One after another, they spoke inside the Tavolo restaurant in Dorchester: City Council President Stephen Murphy called her a “tremendous asset” on the City Council. “She doesn’t deserve her spot on the council, she’s earned her spot on the City Council,” said state Rep. Marty Walsh. “I’m proud to have another sister on the City Council,” District 3 Councillor Maureen Feeney told the crowd.
The focus of the praise, City Councillor At-Large Ayanna Pressley, would follow them, taking off her stilettos and standing on a chair to outline a lengthy list of accomplishments 14 months into her first term.
Left unmentioned during the speeches at the Tuesday night fundraiser was the conventional wisdom circulating among local political observers that Pressley may be in for a serious fight in a low-turnout election year thanks to one person: Michael Flaherty.
Flaherty, who gave up his City Council At-Large seat in 2009 to run unsuccessfully for mayor, is mulling a return to the 13-member body and told the Reporter last week he’ll make a decision sometime this spring. He has also said he is interested in running again for mayor in 2013.
“I’ve never subscribed to conventional wisdom about anything,” Pressley, the daughter of a single mother and the first African-American woman elected to the council, said to the Reporter Tuesday night when asked about Flaherty. “And if I did, I wouldn’t be sitting here right now. I’m just going to run my race.”
A South Boston native and prolific fundraiser who frequently topped the ticket when he ran for one of the four at-large seats, Flaherty is considered a favorite to win a spot on this year’s council if he decides to jump in. That leaves the two candidates who finished third and fourth in the 2009 council scrum— Felix G. Arroyo and Pressley, respectively— most vulnerable.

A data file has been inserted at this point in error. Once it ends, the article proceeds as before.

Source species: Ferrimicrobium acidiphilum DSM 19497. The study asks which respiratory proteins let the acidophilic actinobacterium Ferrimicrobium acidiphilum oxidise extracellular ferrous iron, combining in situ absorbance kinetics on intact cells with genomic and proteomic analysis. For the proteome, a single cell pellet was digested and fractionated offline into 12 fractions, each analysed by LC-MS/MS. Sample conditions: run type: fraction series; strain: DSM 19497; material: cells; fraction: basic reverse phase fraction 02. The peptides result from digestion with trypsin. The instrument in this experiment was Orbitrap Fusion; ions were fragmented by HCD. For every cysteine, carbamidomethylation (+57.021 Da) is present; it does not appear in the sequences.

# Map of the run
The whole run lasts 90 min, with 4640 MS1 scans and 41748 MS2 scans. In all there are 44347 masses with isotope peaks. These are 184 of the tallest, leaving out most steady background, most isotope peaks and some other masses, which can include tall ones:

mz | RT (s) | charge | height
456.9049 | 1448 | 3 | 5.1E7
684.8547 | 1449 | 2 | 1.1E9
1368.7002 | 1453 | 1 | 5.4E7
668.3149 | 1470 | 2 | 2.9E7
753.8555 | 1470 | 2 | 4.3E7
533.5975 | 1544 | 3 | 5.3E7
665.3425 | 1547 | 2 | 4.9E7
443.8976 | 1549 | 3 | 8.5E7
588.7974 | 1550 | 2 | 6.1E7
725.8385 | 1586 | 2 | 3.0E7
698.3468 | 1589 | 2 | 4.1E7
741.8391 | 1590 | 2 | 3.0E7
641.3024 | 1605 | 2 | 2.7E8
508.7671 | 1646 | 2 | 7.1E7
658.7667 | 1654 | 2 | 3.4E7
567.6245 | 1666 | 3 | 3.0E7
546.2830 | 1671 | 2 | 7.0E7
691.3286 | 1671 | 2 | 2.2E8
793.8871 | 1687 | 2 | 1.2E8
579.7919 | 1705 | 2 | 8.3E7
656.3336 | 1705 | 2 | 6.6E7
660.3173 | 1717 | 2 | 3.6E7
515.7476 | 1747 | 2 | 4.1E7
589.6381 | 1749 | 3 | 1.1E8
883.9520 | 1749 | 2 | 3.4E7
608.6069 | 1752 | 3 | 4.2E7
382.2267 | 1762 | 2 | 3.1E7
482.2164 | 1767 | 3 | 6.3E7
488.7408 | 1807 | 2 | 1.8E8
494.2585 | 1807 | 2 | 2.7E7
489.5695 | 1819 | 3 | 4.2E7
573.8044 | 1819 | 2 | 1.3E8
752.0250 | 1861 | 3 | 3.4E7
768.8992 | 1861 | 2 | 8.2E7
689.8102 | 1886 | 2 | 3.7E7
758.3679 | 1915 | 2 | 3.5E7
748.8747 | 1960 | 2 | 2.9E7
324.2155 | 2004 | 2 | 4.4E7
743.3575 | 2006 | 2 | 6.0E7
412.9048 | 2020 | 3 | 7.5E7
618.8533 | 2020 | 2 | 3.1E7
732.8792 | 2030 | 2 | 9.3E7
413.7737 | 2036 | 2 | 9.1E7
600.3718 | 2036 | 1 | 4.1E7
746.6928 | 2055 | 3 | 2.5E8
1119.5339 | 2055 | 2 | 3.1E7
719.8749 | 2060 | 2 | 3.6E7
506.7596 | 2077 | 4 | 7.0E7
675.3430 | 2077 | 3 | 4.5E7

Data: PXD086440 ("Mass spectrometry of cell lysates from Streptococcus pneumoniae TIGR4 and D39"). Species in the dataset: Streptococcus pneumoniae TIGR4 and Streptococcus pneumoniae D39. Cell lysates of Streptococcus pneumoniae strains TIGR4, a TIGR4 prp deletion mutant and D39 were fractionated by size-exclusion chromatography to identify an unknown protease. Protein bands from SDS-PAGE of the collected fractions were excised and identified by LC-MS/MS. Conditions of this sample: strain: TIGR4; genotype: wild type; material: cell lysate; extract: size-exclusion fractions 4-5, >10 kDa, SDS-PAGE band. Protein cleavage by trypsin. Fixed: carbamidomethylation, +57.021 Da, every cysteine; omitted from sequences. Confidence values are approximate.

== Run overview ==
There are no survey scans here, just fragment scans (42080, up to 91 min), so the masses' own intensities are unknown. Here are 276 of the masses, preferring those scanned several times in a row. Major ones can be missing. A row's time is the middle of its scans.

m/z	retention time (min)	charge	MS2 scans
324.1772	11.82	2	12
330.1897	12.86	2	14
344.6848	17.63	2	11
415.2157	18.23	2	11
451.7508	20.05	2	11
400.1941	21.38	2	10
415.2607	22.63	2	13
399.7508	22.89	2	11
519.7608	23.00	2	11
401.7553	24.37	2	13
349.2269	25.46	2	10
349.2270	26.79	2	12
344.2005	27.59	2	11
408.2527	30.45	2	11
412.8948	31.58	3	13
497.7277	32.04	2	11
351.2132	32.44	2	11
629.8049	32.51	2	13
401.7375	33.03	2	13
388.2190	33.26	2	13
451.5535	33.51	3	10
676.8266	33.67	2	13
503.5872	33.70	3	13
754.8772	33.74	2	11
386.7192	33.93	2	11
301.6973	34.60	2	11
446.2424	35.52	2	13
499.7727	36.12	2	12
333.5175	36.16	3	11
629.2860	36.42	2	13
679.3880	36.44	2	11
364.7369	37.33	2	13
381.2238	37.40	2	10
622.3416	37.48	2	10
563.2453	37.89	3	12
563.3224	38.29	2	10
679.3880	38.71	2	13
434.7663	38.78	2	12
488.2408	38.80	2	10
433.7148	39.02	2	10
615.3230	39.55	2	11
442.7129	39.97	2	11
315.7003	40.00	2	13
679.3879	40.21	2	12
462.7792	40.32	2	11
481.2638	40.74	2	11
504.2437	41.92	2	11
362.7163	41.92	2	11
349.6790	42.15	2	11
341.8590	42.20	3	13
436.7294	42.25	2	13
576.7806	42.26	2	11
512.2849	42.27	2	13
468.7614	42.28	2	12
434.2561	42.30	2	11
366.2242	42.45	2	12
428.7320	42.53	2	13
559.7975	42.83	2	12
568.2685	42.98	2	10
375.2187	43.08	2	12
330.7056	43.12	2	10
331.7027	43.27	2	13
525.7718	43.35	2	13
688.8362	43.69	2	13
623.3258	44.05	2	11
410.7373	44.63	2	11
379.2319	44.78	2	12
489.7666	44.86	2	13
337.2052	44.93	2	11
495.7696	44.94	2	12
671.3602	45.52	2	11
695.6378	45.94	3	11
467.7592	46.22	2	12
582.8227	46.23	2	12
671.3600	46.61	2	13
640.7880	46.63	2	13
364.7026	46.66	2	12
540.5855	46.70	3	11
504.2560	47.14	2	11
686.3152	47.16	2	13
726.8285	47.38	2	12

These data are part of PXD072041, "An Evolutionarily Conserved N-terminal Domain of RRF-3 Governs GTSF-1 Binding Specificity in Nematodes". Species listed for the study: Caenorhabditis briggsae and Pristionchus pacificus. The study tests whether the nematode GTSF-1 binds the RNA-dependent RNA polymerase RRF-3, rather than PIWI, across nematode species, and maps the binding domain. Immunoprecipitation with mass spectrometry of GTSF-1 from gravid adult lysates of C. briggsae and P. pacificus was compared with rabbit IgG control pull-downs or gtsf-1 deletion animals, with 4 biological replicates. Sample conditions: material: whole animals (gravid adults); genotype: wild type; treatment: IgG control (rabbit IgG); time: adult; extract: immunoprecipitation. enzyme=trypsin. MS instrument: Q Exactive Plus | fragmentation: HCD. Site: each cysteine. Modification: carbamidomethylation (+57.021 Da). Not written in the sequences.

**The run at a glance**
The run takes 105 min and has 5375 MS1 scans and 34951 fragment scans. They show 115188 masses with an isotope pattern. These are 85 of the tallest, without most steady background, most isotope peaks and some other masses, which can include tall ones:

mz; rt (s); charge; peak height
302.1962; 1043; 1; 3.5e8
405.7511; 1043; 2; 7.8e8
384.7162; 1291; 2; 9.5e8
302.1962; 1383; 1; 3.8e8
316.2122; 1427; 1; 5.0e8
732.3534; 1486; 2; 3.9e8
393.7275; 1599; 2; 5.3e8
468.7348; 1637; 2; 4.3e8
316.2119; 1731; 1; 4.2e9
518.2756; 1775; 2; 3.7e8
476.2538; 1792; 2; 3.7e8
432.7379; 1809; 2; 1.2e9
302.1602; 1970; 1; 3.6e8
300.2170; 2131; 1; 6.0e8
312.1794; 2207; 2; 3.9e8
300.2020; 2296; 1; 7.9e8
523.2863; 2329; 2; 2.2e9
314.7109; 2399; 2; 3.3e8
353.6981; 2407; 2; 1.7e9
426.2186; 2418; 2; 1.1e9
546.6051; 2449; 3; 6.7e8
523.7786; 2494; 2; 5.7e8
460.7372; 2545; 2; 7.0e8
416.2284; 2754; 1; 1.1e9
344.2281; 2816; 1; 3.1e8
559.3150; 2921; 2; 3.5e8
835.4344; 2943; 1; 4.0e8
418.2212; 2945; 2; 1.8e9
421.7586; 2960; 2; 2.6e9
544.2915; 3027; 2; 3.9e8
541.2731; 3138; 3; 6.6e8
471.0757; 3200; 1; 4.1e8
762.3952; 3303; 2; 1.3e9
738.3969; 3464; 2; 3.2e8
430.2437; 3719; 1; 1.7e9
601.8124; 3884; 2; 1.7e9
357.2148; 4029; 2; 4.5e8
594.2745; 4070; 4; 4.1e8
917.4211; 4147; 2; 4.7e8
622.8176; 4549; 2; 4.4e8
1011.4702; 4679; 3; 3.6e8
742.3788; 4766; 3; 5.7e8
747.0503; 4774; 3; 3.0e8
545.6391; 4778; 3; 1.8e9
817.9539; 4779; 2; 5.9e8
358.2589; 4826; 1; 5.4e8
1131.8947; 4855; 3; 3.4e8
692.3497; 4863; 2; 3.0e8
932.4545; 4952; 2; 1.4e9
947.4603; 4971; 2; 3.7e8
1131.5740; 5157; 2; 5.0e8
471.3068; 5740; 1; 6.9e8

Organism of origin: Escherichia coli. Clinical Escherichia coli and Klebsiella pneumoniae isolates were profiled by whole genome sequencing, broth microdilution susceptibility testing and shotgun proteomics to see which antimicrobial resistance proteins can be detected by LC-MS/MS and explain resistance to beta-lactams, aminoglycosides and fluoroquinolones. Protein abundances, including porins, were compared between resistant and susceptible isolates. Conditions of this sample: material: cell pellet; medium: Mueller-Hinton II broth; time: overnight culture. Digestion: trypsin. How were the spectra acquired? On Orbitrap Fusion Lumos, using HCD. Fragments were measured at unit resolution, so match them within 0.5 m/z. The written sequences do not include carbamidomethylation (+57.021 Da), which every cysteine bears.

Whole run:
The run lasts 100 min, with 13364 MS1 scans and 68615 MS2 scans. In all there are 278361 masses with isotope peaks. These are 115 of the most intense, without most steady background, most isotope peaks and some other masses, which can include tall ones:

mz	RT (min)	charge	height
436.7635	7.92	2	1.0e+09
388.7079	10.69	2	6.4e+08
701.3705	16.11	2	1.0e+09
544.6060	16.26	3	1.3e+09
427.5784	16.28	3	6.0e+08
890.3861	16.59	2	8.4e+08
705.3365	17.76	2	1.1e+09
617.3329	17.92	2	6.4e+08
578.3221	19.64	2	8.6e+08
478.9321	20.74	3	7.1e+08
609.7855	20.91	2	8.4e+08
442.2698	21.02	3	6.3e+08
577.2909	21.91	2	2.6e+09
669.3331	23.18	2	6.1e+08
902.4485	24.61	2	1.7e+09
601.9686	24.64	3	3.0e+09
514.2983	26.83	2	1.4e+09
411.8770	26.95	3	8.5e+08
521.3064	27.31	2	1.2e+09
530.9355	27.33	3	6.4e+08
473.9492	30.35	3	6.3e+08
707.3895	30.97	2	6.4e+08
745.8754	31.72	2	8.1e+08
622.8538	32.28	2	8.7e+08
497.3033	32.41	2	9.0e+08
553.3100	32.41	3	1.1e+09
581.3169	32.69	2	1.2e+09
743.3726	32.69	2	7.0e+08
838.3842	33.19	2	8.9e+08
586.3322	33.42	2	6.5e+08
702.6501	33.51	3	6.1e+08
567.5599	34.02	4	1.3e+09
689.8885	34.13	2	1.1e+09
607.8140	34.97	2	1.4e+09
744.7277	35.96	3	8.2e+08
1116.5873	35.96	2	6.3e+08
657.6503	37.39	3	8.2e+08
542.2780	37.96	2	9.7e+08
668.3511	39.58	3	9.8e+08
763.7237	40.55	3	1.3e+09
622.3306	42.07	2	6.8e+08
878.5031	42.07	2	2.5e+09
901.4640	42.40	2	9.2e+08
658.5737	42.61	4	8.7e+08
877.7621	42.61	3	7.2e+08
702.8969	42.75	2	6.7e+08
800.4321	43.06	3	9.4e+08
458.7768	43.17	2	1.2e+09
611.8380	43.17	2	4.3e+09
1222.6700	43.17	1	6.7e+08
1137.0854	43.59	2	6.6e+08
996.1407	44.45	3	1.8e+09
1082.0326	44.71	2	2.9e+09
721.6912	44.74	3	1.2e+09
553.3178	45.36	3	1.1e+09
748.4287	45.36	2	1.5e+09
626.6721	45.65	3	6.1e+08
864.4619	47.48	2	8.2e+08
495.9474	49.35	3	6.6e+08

Arroyo, the second Latino to serve on the council, and Pressley secured the two vacant seats in the 2009 at-large race.
Because he was the top vote-getter in the 2009 preliminary and final elections, City Councillor At-Large John Connolly, an attorney and former teacher, is considered safe in his chair. And because the voters in the low turn-out race are expected to be generally older and come from areas like South Boston and West Roxbury, Murphy, a city councillor at-large who has been on the bubble in the past and last year lost a primary race for state treasurer, is viewed as safer in his seat than Arroyo and Pressley.
Aside from Flaherty, no other major challenger has publicly and loudly declared an interest in this year’s at-large race, insiders say, and if some do, they are likely to face an uphill battle against four incumbents.
As an incumbent, Pressley is expected to have plenty of support. Rep. Walsh, a Dorchester Democrat and top union official in the greater Boston area, pointedly noted during his speech in Tavolo that Pressley will have the building trades in her corner. Freshman Rep. Carlos Henriquez (D-Dorchester) said after the fundraiser that he would be endorsing her.
Murphy is backing her and the other two councillors at-large. All three supported his bid for the presidency last fall, as did the rest of the council.